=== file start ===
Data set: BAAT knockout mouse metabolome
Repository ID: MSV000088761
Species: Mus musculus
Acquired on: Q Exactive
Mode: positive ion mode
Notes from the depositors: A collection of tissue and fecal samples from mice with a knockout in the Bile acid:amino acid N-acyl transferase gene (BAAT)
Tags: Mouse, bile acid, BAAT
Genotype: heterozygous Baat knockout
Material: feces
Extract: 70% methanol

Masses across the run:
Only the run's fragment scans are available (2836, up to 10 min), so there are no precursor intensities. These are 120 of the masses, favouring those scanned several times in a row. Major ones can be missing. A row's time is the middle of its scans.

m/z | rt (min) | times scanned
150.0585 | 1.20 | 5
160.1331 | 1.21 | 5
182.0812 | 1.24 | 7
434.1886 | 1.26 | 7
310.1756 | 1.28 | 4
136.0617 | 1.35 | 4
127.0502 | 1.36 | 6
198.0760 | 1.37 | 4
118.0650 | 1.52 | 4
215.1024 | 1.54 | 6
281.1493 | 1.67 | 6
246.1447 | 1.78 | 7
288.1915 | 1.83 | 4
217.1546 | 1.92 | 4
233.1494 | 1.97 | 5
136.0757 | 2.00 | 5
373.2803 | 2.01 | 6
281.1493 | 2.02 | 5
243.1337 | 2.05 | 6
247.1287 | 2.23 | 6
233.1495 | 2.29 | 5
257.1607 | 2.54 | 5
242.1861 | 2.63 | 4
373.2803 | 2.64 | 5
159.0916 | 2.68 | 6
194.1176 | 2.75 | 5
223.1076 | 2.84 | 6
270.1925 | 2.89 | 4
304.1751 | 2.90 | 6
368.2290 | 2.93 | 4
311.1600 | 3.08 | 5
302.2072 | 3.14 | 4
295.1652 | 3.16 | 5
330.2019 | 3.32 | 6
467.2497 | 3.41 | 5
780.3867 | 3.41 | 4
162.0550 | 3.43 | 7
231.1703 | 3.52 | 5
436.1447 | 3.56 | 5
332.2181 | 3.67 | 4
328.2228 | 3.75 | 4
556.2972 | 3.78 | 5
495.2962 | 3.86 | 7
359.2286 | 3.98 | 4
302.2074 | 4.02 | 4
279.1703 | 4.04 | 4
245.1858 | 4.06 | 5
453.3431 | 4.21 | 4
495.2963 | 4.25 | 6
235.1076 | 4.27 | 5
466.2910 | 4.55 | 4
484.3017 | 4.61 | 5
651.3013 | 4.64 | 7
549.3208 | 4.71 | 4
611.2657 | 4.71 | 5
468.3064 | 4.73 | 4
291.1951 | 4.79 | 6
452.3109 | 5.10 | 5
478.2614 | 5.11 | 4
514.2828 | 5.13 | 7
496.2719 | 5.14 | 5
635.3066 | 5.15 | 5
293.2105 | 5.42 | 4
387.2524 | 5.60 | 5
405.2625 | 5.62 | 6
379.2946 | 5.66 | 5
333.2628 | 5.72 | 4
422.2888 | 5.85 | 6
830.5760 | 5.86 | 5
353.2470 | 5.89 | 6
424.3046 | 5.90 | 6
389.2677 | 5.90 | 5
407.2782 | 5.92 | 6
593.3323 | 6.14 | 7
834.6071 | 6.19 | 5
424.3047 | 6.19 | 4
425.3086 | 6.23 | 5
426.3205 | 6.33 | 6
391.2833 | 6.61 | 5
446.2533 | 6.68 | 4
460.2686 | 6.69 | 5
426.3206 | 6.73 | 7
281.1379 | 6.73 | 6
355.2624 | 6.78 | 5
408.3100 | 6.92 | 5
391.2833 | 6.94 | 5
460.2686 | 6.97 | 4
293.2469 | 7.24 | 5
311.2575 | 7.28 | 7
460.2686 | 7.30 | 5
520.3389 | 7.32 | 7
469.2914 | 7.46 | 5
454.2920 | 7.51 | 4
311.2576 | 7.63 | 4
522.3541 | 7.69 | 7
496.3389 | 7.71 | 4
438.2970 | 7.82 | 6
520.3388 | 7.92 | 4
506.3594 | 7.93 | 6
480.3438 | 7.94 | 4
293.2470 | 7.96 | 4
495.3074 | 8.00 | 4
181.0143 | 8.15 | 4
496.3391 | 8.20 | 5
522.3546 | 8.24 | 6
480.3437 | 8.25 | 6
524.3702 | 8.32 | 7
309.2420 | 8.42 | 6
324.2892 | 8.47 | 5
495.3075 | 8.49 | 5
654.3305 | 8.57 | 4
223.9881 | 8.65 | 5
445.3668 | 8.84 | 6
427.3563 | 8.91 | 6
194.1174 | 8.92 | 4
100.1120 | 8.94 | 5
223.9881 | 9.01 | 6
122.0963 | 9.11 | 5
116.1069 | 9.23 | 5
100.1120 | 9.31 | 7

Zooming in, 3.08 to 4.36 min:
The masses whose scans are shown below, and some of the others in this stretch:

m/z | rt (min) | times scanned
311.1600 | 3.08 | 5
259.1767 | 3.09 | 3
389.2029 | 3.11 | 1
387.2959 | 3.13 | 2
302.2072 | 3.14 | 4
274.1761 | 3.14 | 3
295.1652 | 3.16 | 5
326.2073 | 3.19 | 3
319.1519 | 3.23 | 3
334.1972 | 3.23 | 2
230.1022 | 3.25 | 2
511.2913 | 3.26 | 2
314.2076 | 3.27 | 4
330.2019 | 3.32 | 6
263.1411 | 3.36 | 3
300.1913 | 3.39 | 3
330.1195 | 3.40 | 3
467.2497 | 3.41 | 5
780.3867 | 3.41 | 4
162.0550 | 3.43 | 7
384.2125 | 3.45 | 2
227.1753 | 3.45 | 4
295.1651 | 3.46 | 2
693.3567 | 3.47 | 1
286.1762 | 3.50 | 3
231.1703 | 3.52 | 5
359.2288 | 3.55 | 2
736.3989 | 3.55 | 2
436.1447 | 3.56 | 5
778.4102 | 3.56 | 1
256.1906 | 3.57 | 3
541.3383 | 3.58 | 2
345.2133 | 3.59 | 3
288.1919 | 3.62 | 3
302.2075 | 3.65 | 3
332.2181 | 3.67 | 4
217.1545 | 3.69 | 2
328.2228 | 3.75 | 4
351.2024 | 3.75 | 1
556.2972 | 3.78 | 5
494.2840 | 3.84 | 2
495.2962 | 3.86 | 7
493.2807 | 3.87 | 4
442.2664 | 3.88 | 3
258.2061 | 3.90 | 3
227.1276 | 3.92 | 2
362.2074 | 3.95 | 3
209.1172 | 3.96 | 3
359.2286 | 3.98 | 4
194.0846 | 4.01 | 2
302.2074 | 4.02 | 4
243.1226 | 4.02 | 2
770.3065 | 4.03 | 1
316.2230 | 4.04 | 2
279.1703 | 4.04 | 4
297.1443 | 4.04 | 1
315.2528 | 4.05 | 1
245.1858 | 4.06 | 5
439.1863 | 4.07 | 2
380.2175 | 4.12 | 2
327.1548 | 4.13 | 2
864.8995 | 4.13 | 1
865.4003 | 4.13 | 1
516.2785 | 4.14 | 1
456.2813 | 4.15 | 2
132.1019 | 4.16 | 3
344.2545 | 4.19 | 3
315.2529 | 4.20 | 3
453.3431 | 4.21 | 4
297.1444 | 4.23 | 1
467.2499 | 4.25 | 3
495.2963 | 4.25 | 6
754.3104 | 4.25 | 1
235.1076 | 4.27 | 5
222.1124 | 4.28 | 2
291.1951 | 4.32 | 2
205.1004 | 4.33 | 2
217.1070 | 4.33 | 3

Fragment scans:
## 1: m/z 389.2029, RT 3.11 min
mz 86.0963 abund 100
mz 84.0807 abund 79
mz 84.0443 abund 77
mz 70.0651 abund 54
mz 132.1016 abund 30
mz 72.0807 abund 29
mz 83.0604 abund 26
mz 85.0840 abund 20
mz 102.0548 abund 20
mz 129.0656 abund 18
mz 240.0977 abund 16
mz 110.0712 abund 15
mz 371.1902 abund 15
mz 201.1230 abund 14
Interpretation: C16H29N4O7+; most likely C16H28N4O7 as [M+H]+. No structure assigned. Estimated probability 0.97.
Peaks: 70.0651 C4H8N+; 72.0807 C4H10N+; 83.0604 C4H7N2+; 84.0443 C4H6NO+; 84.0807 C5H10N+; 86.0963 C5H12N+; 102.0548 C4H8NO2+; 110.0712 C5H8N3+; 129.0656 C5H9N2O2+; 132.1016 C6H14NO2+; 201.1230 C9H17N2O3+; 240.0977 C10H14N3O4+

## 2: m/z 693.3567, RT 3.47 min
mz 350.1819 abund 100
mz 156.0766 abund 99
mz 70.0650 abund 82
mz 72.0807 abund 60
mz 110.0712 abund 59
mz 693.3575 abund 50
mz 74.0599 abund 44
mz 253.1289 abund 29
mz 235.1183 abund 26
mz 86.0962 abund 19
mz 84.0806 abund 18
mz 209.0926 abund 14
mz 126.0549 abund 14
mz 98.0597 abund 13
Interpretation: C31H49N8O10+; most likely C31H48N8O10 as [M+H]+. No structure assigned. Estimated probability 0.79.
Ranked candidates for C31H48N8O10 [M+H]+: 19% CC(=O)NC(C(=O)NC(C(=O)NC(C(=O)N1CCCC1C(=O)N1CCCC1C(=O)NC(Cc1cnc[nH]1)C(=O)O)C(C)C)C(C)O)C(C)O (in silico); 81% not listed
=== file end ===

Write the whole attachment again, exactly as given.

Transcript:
Data set: BAAT knockout mouse metabolome
Repository ID: MSV000088761
Species: Mus musculus
Acquired on: Q Exactive
Mode: positive ion mode
Notes from the depositors: A collection of tissue and fecal samples from mice with a knockout in the Bile acid:amino acid N-acyl transferase gene (BAAT)
Tags: Mouse, bile acid, BAAT
Genotype: heterozygous Baat knockout
Material: feces
Extract: 70% methanol

Masses across the run:
Only the run's fragment scans are available (2836, up to 10 min), so there are no precursor intensities. These are 120 of the masses, favouring those scanned several times in a row. Major ones can be missing. A row's time is the middle of its scans.

m/z | rt (min) | times scanned
150.0585 | 1.20 | 5
160.1331 | 1.21 | 5
182.0812 | 1.24 | 7
434.1886 | 1.26 | 7
310.1756 | 1.28 | 4
136.0617 | 1.35 | 4
127.0502 | 1.36 | 6
198.0760 | 1.37 | 4
118.0650 | 1.52 | 4
215.1024 | 1.54 | 6
281.1493 | 1.67 | 6
246.1447 | 1.78 | 7
288.1915 | 1.83 | 4
217.1546 | 1.92 | 4
233.1494 | 1.97 | 5
136.0757 | 2.00 | 5
373.2803 | 2.01 | 6
281.1493 | 2.02 | 5
243.1337 | 2.05 | 6
247.1287 | 2.23 | 6
233.1495 | 2.29 | 5
257.1607 | 2.54 | 5
242.1861 | 2.63 | 4
373.2803 | 2.64 | 5
159.0916 | 2.68 | 6
194.1176 | 2.75 | 5
223.1076 | 2.84 | 6
270.1925 | 2.89 | 4
304.1751 | 2.90 | 6
368.2290 | 2.93 | 4
311.1600 | 3.08 | 5
302.2072 | 3.14 | 4
295.1652 | 3.16 | 5
330.2019 | 3.32 | 6
467.2497 | 3.41 | 5
780.3867 | 3.41 | 4
162.0550 | 3.43 | 7
231.1703 | 3.52 | 5
436.1447 | 3.56 | 5
332.2181 | 3.67 | 4
328.2228 | 3.75 | 4
556.2972 | 3.78 | 5
495.2962 | 3.86 | 7
359.2286 | 3.98 | 4
302.2074 | 4.02 | 4
279.1703 | 4.04 | 4
245.1858 | 4.06 | 5
453.3431 | 4.21 | 4
495.2963 | 4.25 | 6
235.1076 | 4.27 | 5
466.2910 | 4.55 | 4
484.3017 | 4.61 | 5
651.3013 | 4.64 | 7
549.3208 | 4.71 | 4
611.2657 | 4.71 | 5
468.3064 | 4.73 | 4
291.1951 | 4.79 | 6
452.3109 | 5.10 | 5
478.2614 | 5.11 | 4
514.2828 | 5.13 | 7
496.2719 | 5.14 | 5
635.3066 | 5.15 | 5
293.2105 | 5.42 | 4
387.2524 | 5.60 | 5
405.2625 | 5.62 | 6
379.2946 | 5.66 | 5
333.2628 | 5.72 | 4
422.2888 | 5.85 | 6
830.5760 | 5.86 | 5
353.2470 | 5.89 | 6
424.3046 | 5.90 | 6
389.2677 | 5.90 | 5
407.2782 | 5.92 | 6
593.3323 | 6.14 | 7
834.6071 | 6.19 | 5
424.3047 | 6.19 | 4
425.3086 | 6.23 | 5
426.3205 | 6.33 | 6
391.2833 | 6.61 | 5
446.2533 | 6.68 | 4
460.2686 | 6.69 | 5
426.3206 | 6.73 | 7
281.1379 | 6.73 | 6
355.2624 | 6.78 | 5
408.3100 | 6.92 | 5
391.2833 | 6.94 | 5
460.2686 | 6.97 | 4
293.2469 | 7.24 | 5
311.2575 | 7.28 | 7
460.2686 | 7.30 | 5
520.3389 | 7.32 | 7
469.2914 | 7.46 | 5
454.2920 | 7.51 | 4
311.2576 | 7.63 | 4
522.3541 | 7.69 | 7
496.3389 | 7.71 | 4
438.2970 | 7.82 | 6
520.3388 | 7.92 | 4
506.3594 | 7.93 | 6
480.3438 | 7.94 | 4
293.2470 | 7.96 | 4
495.3074 | 8.00 | 4
181.0143 | 8.15 | 4
496.3391 | 8.20 | 5
522.3546 | 8.24 | 6
480.3437 | 8.25 | 6
524.3702 | 8.32 | 7
309.2420 | 8.42 | 6
324.2892 | 8.47 | 5
495.3075 | 8.49 | 5
654.3305 | 8.57 | 4
223.9881 | 8.65 | 5
445.3668 | 8.84 | 6
427.3563 | 8.91 | 6
194.1174 | 8.92 | 4
100.1120 | 8.94 | 5
223.9881 | 9.01 | 6
122.0963 | 9.11 | 5
116.1069 | 9.23 | 5
100.1120 | 9.31 | 7

Zooming in, 3.08 to 4.36 min:
The masses whose scans are shown below, and some of the others in this stretch:

m/z | rt (min) | times scanned
311.1600 | 3.08 | 5
259.1767 | 3.09 | 3
389.2029 | 3.11 | 1
387.2959 | 3.13 | 2
302.2072 | 3.14 | 4
274.1761 | 3.14 | 3
295.1652 | 3.16 | 5
326.2073 | 3.19 | 3
319.1519 | 3.23 | 3
334.1972 | 3.23 | 2
230.1022 | 3.25 | 2
511.2913 | 3.26 | 2
314.2076 | 3.27 | 4
330.2019 | 3.32 | 6
263.1411 | 3.36 | 3
300.1913 | 3.39 | 3
330.1195 | 3.40 | 3
467.2497 | 3.41 | 5
780.3867 | 3.41 | 4
162.0550 | 3.43 | 7
384.2125 | 3.45 | 2
227.1753 | 3.45 | 4
295.1651 | 3.46 | 2
693.3567 | 3.47 | 1
286.1762 | 3.50 | 3
231.1703 | 3.52 | 5
359.2288 | 3.55 | 2
736.3989 | 3.55 | 2
436.1447 | 3.56 | 5
778.4102 | 3.56 | 1
256.1906 | 3.57 | 3
541.3383 | 3.58 | 2
345.2133 | 3.59 | 3
288.1919 | 3.62 | 3
302.2075 | 3.65 | 3
332.2181 | 3.67 | 4
217.1545 | 3.69 | 2
328.2228 | 3.75 | 4
351.2024 | 3.75 | 1
556.2972 | 3.78 | 5
494.2840 | 3.84 | 2
495.2962 | 3.86 | 7
493.2807 | 3.87 | 4
442.2664 | 3.88 | 3
258.2061 | 3.90 | 3
227.1276 | 3.92 | 2
362.2074 | 3.95 | 3
209.1172 | 3.96 | 3
359.2286 | 3.98 | 4
194.0846 | 4.01 | 2
302.2074 | 4.02 | 4
243.1226 | 4.02 | 2
770.3065 | 4.03 | 1
316.2230 | 4.04 | 2
279.1703 | 4.04 | 4
297.1443 | 4.04 | 1
315.2528 | 4.05 | 1
245.1858 | 4.06 | 5
439.1863 | 4.07 | 2
380.2175 | 4.12 | 2
327.1548 | 4.13 | 2
864.8995 | 4.13 | 1
865.4003 | 4.13 | 1
516.2785 | 4.14 | 1
456.2813 | 4.15 | 2
132.1019 | 4.16 | 3
344.2545 | 4.19 | 3
315.2529 | 4.20 | 3
453.3431 | 4.21 | 4
297.1444 | 4.23 | 1
467.2499 | 4.25 | 3
495.2963 | 4.25 | 6
754.3104 | 4.25 | 1
235.1076 | 4.27 | 5
222.1124 | 4.28 | 2
291.1951 | 4.32 | 2
205.1004 | 4.33 | 2
217.1070 | 4.33 | 3

Fragment scans:
## 1: m/z 389.2029, RT 3.11 min
mz 86.0963 abund 100
mz 84.0807 abund 79
mz 84.0443 abund 77
mz 70.0651 abund 54
mz 132.1016 abund 30
mz 72.0807 abund 29
mz 83.0604 abund 26
mz 85.0840 abund 20
mz 102.0548 abund 20
mz 129.0656 abund 18
mz 240.0977 abund 16
mz 110.0712 abund 15
mz 371.1902 abund 15
mz 201.1230 abund 14
Interpretation: C16H29N4O7+; most likely C16H28N4O7 as [M+H]+. No structure assigned. Estimated probability 0.97.
Peaks: 70.0651 C4H8N+; 72.0807 C4H10N+; 83.0604 C4H7N2+; 84.0443 C4H6NO+; 84.0807 C5H10N+; 86.0963 C5H12N+; 102.0548 C4H8NO2+; 110.0712 C5H8N3+; 129.0656 C5H9N2O2+; 132.1016 C6H14NO2+; 201.1230 C9H17N2O3+; 240.0977 C10H14N3O4+

## 2: m/z 693.3567, RT 3.47 min
mz 350.1819 abund 100
mz 156.0766 abund 99
mz 70.0650 abund 82
mz 72.0807 abund 60
mz 110.0712 abund 59
mz 693.3575 abund 50
mz 74.0599 abund 44
mz 253.1289 abund 29
mz 235.1183 abund 26
mz 86.0962 abund 19
mz 84.0806 abund 18
mz 209.0926 abund 14
mz 126.0549 abund 14
mz 98.0597 abund 13
Interpretation: C31H49N8O10+; most likely C31H48N8O10 as [M+H]+. No structure assigned. Estimated probability 0.79.
Ranked candidates for C31H48N8O10 [M+H]+: 19% CC(=O)NC(C(=O)NC(C(=O)NC(C(=O)N1CCCC1C(=O)N1CCCC1C(=O)NC(Cc1cnc[nH]1)C(=O)O)C(C)C)C(C)O)C(C)O (in silico); 81% not listed